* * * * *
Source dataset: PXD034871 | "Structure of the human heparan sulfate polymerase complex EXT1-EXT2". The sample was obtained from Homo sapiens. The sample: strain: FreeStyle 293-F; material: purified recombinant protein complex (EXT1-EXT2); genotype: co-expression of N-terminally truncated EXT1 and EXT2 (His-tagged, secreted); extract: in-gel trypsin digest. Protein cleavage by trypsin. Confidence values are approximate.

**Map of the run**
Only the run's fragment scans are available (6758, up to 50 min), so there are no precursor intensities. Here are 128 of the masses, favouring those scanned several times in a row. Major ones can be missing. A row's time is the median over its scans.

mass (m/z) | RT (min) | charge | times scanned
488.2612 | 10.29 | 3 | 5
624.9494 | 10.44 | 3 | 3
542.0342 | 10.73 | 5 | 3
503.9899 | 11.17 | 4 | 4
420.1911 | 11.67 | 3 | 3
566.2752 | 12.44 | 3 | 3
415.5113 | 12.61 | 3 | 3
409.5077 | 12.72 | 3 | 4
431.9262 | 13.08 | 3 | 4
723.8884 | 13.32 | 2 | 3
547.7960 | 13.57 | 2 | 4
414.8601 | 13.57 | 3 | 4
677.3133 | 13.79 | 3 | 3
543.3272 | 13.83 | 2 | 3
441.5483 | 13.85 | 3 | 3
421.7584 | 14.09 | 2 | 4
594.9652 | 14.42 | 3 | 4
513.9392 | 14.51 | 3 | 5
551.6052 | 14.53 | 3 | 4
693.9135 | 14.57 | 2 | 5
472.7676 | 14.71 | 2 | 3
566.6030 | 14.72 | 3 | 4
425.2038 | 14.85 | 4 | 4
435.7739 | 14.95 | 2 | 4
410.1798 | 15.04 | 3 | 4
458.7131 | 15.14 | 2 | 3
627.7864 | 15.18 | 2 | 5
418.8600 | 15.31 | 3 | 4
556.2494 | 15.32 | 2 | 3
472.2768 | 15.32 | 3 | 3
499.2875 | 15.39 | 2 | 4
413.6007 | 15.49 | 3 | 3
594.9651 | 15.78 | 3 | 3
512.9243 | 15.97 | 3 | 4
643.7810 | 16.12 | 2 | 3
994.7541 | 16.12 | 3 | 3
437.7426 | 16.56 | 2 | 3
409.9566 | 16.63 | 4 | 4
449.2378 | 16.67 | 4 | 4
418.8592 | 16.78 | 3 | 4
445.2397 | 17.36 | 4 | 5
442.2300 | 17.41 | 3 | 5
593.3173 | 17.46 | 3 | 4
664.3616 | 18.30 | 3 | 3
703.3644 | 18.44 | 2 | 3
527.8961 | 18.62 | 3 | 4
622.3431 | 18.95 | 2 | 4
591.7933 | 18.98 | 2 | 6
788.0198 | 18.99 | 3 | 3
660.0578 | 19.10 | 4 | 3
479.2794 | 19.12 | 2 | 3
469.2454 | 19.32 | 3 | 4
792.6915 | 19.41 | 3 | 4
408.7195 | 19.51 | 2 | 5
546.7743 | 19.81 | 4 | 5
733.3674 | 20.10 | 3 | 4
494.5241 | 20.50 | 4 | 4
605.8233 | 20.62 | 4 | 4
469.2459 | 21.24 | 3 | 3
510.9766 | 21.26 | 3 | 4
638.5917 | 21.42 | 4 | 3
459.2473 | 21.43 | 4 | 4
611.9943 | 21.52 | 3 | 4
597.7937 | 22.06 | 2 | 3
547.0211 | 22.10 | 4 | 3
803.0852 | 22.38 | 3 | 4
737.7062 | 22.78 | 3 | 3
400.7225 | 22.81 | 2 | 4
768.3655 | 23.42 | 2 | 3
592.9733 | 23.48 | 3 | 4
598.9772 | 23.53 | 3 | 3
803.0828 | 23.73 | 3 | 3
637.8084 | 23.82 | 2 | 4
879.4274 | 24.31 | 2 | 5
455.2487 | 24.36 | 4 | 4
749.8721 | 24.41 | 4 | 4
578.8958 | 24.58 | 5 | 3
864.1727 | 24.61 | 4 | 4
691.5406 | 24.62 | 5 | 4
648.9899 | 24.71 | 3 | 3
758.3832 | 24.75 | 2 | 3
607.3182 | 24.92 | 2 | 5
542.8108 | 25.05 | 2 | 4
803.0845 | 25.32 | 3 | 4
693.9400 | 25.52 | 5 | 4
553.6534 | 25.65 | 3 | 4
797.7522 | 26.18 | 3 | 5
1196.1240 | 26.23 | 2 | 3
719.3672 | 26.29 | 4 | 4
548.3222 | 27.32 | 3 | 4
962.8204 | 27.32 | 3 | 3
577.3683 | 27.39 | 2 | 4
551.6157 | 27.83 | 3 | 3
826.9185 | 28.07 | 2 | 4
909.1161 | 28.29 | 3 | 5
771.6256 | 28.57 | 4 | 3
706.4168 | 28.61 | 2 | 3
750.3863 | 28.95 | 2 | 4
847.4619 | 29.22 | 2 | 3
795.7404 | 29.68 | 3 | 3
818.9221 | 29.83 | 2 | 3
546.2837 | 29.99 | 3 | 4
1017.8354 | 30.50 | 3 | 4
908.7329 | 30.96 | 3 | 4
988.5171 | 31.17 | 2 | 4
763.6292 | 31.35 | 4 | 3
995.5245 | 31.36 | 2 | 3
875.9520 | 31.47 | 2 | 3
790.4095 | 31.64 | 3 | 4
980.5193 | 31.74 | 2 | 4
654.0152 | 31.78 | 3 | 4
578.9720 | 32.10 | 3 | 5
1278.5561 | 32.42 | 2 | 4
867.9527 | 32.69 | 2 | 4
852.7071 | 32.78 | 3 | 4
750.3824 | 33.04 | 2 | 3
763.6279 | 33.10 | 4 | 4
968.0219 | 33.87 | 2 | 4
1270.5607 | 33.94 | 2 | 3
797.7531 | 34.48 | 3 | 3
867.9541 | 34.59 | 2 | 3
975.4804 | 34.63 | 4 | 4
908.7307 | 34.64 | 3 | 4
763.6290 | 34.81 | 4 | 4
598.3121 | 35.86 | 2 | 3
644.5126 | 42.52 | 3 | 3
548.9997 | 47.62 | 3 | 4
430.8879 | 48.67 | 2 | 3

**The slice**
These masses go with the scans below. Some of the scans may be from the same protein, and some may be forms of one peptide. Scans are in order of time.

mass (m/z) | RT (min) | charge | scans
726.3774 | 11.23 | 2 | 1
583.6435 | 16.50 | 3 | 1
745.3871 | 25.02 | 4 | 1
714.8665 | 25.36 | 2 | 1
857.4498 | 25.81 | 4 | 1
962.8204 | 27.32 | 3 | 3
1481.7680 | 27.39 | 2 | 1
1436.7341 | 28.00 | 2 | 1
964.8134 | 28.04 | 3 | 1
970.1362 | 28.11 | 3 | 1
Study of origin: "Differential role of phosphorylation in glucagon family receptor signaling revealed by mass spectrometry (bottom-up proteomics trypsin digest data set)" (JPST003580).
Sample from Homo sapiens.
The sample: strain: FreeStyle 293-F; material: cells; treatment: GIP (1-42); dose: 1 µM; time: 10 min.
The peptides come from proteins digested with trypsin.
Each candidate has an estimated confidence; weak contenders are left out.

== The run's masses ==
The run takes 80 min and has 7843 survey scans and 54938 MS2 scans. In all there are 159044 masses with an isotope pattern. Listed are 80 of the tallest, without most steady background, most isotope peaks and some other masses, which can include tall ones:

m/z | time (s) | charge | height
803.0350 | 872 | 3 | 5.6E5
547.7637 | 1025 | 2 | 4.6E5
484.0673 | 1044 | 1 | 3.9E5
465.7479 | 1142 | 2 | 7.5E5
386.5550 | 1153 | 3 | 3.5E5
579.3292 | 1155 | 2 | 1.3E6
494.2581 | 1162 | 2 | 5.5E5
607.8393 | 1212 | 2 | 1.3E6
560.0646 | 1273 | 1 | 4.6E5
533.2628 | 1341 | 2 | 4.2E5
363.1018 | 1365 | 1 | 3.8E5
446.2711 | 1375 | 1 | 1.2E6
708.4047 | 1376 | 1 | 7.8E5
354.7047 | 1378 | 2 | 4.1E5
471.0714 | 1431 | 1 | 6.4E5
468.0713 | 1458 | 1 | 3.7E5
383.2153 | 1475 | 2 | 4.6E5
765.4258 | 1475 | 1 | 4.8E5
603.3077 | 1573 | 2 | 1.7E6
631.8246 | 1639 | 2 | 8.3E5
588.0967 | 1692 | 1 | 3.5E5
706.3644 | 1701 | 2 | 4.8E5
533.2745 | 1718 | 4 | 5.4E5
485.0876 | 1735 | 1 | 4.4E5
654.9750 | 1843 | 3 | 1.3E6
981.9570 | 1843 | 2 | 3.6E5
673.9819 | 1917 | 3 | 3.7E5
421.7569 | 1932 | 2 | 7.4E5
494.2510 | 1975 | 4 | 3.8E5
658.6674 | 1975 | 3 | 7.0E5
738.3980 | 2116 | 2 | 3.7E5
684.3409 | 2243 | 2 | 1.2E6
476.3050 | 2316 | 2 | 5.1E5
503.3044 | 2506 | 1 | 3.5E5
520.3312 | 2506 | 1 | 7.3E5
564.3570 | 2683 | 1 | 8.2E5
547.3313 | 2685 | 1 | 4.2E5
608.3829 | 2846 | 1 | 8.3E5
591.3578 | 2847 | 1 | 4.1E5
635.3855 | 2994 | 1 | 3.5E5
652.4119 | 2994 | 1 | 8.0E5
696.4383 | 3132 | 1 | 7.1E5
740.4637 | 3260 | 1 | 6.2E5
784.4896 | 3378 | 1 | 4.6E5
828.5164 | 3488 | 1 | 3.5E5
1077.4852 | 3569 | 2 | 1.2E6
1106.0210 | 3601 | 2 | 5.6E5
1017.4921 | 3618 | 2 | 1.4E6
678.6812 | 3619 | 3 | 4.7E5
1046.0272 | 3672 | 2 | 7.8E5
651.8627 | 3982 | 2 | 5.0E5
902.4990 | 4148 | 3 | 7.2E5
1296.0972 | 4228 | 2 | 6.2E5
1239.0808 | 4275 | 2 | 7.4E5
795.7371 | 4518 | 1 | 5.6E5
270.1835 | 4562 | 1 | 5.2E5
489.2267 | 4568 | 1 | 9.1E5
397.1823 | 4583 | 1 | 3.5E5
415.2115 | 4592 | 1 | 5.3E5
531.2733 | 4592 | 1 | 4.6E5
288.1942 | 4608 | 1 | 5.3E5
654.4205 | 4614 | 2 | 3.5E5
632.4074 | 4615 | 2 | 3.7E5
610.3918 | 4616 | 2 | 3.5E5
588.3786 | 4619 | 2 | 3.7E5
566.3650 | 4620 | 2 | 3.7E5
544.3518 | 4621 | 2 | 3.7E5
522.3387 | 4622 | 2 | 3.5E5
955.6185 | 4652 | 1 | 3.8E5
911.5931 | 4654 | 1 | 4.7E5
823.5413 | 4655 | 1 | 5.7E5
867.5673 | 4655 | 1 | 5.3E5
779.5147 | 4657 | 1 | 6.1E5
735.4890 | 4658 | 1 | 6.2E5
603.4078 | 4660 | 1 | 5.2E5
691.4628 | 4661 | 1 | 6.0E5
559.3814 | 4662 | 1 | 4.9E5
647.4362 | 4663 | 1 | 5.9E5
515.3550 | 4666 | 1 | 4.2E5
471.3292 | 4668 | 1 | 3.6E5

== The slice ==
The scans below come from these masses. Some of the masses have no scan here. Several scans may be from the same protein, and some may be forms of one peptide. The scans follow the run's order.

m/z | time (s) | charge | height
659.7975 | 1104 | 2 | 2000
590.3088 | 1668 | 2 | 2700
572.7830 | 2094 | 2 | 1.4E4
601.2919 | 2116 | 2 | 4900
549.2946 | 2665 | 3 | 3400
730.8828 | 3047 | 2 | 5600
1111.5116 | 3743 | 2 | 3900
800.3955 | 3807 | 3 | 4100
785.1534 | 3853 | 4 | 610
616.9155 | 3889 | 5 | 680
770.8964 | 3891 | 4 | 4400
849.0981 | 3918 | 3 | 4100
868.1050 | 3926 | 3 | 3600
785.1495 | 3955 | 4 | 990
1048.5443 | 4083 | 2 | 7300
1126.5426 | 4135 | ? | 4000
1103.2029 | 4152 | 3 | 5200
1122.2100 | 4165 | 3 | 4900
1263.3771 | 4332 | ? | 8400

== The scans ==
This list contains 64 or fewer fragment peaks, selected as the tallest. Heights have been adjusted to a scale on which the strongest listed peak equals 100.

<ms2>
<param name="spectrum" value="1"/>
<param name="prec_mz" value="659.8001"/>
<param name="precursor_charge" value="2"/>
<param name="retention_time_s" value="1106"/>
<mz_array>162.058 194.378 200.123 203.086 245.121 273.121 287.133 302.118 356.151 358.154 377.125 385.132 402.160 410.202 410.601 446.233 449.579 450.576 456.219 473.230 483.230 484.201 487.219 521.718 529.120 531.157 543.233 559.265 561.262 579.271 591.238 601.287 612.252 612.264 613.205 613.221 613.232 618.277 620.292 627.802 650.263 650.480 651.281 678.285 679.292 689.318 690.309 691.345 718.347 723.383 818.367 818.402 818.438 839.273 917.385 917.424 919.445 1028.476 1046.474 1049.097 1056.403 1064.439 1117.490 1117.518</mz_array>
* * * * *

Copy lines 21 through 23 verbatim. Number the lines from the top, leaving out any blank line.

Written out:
594.9652 | 14.42 | 3 | 4
513.9392 | 14.51 | 3 | 5
551.6052 | 14.53 | 3 | 4